Zwolinksi’s argues that as a practical matter we will have a welfare system for the foreseeable future, and that compared to the current welfare system a BIG would be less bureaucratic, cheaper, reduce rent-seeking, and be less paternalistic. The benefits Zwolinski describes derive primarily from the purity of his proposal. But in that case, the real comparison is not between a theoretical BIG and a theoretical means-tested welfare system; it is between an academic idea that has not yet been subjected to lobbying and legislation, on the one hand, and real laws that are the product of a democratic process, on the other. There is nothing inherent about a BIG that will prevent Congress from creating thousands of pages of special rules, exemptions, tax expenditures, and so on, that are collectively just as convoluted as the current welfare system. After all, “tax each person a given fraction of income” is a pretty simple idea too, but look at the 2013 federal income tax code.
And the likely maintenance or reemergence of the functional equivalents of many of these programs isn’t just the result of cynicism, but of healthy intuitions of natural justice that are essential to maintaining a well-functioning political order. As one example, if part of the motivation for giving adults income is that they spend it supporting their children, would we really allow parents receiving taxpayer money to spend it any way they want with no requirements for child welfare beyond child abuse laws? And as another, a huge and growing portion of the cost of the welfare state is health care. Suppose we gave every adult in America an annual grant of $10,000, and some person who did not buy health insurance with it got sick with an acute, easily treatable condition. Would we really bar them from any urgent medical care and just say “Tough luck, but it’s time to die”? Even if you think this would be a desirable public policy, it’s not plausible that the existence of a BIG would somehow change the political calculus enough to make it substantially more of a reality than it is today.
This points to what I think is the most serious flaw in Zwolinski’s argument: He assumes that the ideal of no government welfare is politically unobtainable, but simultaneously assumes that we could successfully pass and enforce a constitutional amendment enshrining a BIG and nothing but a BIG as forever the law of the land, when there is excellent evidence that such a concept has been politically unviable for more than 200 years of American history and has been getting more unpopular over the past several decades. This is wishing for a magic wand to make democratic politics go away. Why not just assume you can pass a constitutional amendment banning any welfare spending? Oh, and while we are at it, in order to make a BIG anything other than vastly more expensive than the current welfare system, we are also going to eliminate the mortgage interest credit, 401Ks, and student loans, without any countervailing political deals or economic costs. Zwolinski presents no evidence that there is any prospect that such a set of changes would be politically feasible in our lifetimes.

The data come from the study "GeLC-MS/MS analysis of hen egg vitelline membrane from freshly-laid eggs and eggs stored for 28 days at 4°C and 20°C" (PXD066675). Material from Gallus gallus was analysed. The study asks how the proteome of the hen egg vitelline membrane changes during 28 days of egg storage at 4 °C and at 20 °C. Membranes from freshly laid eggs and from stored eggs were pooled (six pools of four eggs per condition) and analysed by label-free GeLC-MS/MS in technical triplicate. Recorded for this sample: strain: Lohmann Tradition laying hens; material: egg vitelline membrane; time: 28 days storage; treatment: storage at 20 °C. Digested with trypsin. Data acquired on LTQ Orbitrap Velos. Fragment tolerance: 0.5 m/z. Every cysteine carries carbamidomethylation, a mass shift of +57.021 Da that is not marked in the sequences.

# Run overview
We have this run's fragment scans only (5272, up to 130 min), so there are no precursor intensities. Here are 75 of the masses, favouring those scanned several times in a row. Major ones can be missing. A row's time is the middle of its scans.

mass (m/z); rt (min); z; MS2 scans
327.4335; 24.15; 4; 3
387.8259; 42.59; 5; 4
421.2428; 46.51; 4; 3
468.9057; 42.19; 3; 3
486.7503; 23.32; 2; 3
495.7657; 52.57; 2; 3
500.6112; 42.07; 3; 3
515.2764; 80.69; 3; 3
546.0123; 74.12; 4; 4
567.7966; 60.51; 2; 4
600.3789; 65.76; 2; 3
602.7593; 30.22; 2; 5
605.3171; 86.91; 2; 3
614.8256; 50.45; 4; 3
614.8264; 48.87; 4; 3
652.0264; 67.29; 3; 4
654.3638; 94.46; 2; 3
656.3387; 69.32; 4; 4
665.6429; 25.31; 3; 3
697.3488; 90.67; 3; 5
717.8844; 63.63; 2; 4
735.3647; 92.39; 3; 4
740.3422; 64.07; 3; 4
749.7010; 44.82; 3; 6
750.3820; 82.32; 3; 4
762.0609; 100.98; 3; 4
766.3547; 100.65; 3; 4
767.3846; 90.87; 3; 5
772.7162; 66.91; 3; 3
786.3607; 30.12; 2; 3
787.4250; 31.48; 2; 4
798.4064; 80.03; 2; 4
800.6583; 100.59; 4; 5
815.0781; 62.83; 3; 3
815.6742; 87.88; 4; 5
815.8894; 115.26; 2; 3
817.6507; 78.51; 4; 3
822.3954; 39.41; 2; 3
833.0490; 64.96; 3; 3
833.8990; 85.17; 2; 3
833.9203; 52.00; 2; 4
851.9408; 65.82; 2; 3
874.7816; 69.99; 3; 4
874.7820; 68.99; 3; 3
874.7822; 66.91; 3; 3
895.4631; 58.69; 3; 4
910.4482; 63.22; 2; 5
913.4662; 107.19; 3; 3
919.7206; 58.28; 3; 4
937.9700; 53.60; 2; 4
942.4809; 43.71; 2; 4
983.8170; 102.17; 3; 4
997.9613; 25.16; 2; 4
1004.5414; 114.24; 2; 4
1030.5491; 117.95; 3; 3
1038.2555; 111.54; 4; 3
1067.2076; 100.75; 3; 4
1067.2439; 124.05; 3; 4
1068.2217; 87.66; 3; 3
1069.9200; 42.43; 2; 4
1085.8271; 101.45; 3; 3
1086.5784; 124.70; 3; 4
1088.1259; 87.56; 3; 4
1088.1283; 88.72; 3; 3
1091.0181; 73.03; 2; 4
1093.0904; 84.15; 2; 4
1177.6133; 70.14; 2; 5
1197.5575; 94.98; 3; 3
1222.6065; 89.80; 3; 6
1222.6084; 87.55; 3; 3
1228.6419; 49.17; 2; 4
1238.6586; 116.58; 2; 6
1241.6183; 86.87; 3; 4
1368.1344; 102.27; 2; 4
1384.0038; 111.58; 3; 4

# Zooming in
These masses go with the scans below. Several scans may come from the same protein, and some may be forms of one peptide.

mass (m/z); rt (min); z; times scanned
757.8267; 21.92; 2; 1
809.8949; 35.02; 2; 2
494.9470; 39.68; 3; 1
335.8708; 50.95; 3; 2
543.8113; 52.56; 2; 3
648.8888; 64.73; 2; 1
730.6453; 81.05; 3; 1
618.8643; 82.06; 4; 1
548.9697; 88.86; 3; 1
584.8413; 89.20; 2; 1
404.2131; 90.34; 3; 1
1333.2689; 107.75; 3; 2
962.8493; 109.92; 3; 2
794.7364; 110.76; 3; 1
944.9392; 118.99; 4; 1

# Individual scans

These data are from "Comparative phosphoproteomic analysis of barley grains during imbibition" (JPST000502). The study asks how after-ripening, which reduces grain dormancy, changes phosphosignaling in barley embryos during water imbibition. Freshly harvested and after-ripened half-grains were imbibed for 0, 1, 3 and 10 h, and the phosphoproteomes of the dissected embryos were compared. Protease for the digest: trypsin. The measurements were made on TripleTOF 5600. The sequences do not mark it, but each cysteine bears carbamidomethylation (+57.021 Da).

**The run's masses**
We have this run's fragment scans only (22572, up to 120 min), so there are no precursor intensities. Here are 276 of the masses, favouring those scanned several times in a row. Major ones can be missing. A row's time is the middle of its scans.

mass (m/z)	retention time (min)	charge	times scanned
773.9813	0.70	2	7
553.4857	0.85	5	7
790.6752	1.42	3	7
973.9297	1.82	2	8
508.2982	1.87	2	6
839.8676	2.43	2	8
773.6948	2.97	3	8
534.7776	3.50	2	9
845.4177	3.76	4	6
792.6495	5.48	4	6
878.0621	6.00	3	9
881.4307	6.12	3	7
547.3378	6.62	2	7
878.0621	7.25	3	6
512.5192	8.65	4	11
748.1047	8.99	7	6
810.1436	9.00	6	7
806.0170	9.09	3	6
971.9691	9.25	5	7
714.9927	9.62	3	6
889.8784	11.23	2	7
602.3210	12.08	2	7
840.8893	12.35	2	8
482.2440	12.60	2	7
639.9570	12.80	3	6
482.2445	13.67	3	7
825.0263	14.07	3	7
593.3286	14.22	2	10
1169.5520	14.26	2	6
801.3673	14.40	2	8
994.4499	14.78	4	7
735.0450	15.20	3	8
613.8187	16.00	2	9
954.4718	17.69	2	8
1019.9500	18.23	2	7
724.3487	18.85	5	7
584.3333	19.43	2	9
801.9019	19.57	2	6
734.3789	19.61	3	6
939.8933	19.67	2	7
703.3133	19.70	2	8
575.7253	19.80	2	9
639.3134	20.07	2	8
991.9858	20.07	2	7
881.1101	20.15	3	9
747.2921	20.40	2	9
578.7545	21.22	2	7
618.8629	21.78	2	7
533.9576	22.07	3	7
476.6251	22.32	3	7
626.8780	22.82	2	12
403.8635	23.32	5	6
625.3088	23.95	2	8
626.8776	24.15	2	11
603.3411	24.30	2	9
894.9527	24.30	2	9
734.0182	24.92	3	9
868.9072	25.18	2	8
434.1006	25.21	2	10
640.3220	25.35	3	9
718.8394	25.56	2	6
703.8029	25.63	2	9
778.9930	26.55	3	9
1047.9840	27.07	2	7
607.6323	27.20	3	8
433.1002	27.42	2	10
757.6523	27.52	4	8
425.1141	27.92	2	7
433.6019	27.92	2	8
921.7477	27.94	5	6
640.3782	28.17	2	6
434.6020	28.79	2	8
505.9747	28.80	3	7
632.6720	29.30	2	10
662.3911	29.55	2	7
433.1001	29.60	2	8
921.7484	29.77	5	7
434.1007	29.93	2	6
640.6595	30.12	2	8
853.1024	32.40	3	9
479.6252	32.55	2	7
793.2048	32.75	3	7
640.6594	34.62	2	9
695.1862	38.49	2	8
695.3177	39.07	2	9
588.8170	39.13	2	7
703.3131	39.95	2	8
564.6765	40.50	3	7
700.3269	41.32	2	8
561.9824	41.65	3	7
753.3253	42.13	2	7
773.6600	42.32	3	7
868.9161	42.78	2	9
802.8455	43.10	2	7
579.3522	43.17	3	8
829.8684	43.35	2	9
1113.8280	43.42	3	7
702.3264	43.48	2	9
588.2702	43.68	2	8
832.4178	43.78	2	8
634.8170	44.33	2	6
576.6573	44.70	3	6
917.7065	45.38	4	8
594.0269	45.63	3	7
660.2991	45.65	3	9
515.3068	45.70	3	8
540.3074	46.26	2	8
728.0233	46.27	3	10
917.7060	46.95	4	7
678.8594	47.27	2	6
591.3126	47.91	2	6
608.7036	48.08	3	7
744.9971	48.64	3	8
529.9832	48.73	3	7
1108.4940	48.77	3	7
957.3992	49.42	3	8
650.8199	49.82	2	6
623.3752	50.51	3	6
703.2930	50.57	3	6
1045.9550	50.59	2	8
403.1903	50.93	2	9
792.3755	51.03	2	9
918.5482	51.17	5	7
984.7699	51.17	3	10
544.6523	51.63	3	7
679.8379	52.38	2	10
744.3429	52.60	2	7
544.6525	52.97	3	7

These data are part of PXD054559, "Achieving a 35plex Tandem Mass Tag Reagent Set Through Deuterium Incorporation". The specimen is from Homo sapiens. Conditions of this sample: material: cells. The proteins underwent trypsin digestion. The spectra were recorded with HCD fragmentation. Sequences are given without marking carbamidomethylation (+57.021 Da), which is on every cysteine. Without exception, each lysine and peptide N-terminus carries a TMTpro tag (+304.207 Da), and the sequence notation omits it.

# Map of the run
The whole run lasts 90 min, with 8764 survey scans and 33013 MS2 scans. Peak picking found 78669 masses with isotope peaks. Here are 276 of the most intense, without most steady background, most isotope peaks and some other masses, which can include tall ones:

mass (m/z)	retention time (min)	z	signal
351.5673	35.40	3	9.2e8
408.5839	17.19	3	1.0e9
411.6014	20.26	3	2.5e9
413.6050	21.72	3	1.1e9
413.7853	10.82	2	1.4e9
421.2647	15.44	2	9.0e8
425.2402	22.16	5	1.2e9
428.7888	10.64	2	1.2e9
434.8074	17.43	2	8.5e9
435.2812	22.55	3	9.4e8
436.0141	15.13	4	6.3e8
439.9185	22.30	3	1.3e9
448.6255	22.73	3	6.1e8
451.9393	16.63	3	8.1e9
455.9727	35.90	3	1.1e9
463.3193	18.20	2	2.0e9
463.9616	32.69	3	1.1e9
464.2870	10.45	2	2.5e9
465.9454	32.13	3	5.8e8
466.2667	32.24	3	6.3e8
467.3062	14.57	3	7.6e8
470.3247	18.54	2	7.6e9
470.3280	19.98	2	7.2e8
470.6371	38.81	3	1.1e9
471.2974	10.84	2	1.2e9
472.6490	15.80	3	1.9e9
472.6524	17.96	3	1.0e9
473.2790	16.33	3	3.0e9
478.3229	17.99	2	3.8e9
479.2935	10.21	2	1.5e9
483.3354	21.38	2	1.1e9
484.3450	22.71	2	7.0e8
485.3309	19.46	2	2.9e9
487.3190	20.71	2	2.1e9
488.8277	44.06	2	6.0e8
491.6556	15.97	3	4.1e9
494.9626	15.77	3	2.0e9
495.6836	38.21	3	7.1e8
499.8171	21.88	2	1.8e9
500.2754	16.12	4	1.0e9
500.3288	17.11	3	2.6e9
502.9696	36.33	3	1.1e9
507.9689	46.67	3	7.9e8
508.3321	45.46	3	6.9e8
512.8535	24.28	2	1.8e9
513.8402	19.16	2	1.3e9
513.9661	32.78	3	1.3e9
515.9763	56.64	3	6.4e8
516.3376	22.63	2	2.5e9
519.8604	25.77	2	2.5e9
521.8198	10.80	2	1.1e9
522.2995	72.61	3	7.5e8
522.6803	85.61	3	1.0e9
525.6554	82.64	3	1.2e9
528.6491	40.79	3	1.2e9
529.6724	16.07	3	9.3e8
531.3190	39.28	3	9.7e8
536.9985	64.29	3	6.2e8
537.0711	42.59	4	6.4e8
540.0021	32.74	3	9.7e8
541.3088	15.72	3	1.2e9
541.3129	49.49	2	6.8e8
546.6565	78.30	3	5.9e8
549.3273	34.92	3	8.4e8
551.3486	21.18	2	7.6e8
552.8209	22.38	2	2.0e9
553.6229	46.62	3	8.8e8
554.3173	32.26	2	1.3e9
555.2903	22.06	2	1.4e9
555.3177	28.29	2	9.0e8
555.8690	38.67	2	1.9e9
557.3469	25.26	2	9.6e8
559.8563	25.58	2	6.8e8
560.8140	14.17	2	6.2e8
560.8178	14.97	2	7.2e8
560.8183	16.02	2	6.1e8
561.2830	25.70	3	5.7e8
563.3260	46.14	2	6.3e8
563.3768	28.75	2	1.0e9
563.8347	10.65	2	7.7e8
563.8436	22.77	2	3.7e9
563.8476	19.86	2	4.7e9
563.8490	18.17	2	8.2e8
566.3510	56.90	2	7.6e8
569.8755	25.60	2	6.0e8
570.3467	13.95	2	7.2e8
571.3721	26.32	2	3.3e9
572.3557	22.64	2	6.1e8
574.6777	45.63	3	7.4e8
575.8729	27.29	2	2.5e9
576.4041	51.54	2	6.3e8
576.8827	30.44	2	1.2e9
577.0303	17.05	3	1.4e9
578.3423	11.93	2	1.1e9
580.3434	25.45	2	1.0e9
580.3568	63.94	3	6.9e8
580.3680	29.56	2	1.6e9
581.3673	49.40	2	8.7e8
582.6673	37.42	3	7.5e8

Let me end with a note of agreement on Zwolinski’s highest-level point. I agree that a social welfare system is consistent with libertarian thought, broadly considered. One of the many, many ways to sub-divide libertarian ideology is that one strand takes liberty to be a (or in extreme cases, the) fundamental human good in and of itself; the other takes liberty to be a means to the end of discovery of methods of social organization that create other benefits. I’ve called the first “liberty-as-goal” libertarianism and the second “liberty-as-means” libertarianism.
Both are real parts of the libertarian intellectual legacy. Hayek, for example, cannot reasonably be construed as supporting an unconditional income for all citizens. Yet central to his thinking was the belief that a society must be adaptable and willing to experiment with new approaches. Trial-and-error learning is far more central to this strand of libertarianism than is trying to divine what Murray Rothbard (or F. A. Hayek) said on a given subject. The problem for proponents of a BIG is that this implies actually accepting the verdict of trials, which thus far have shown every tested variant of a BIG to have pernicious effects.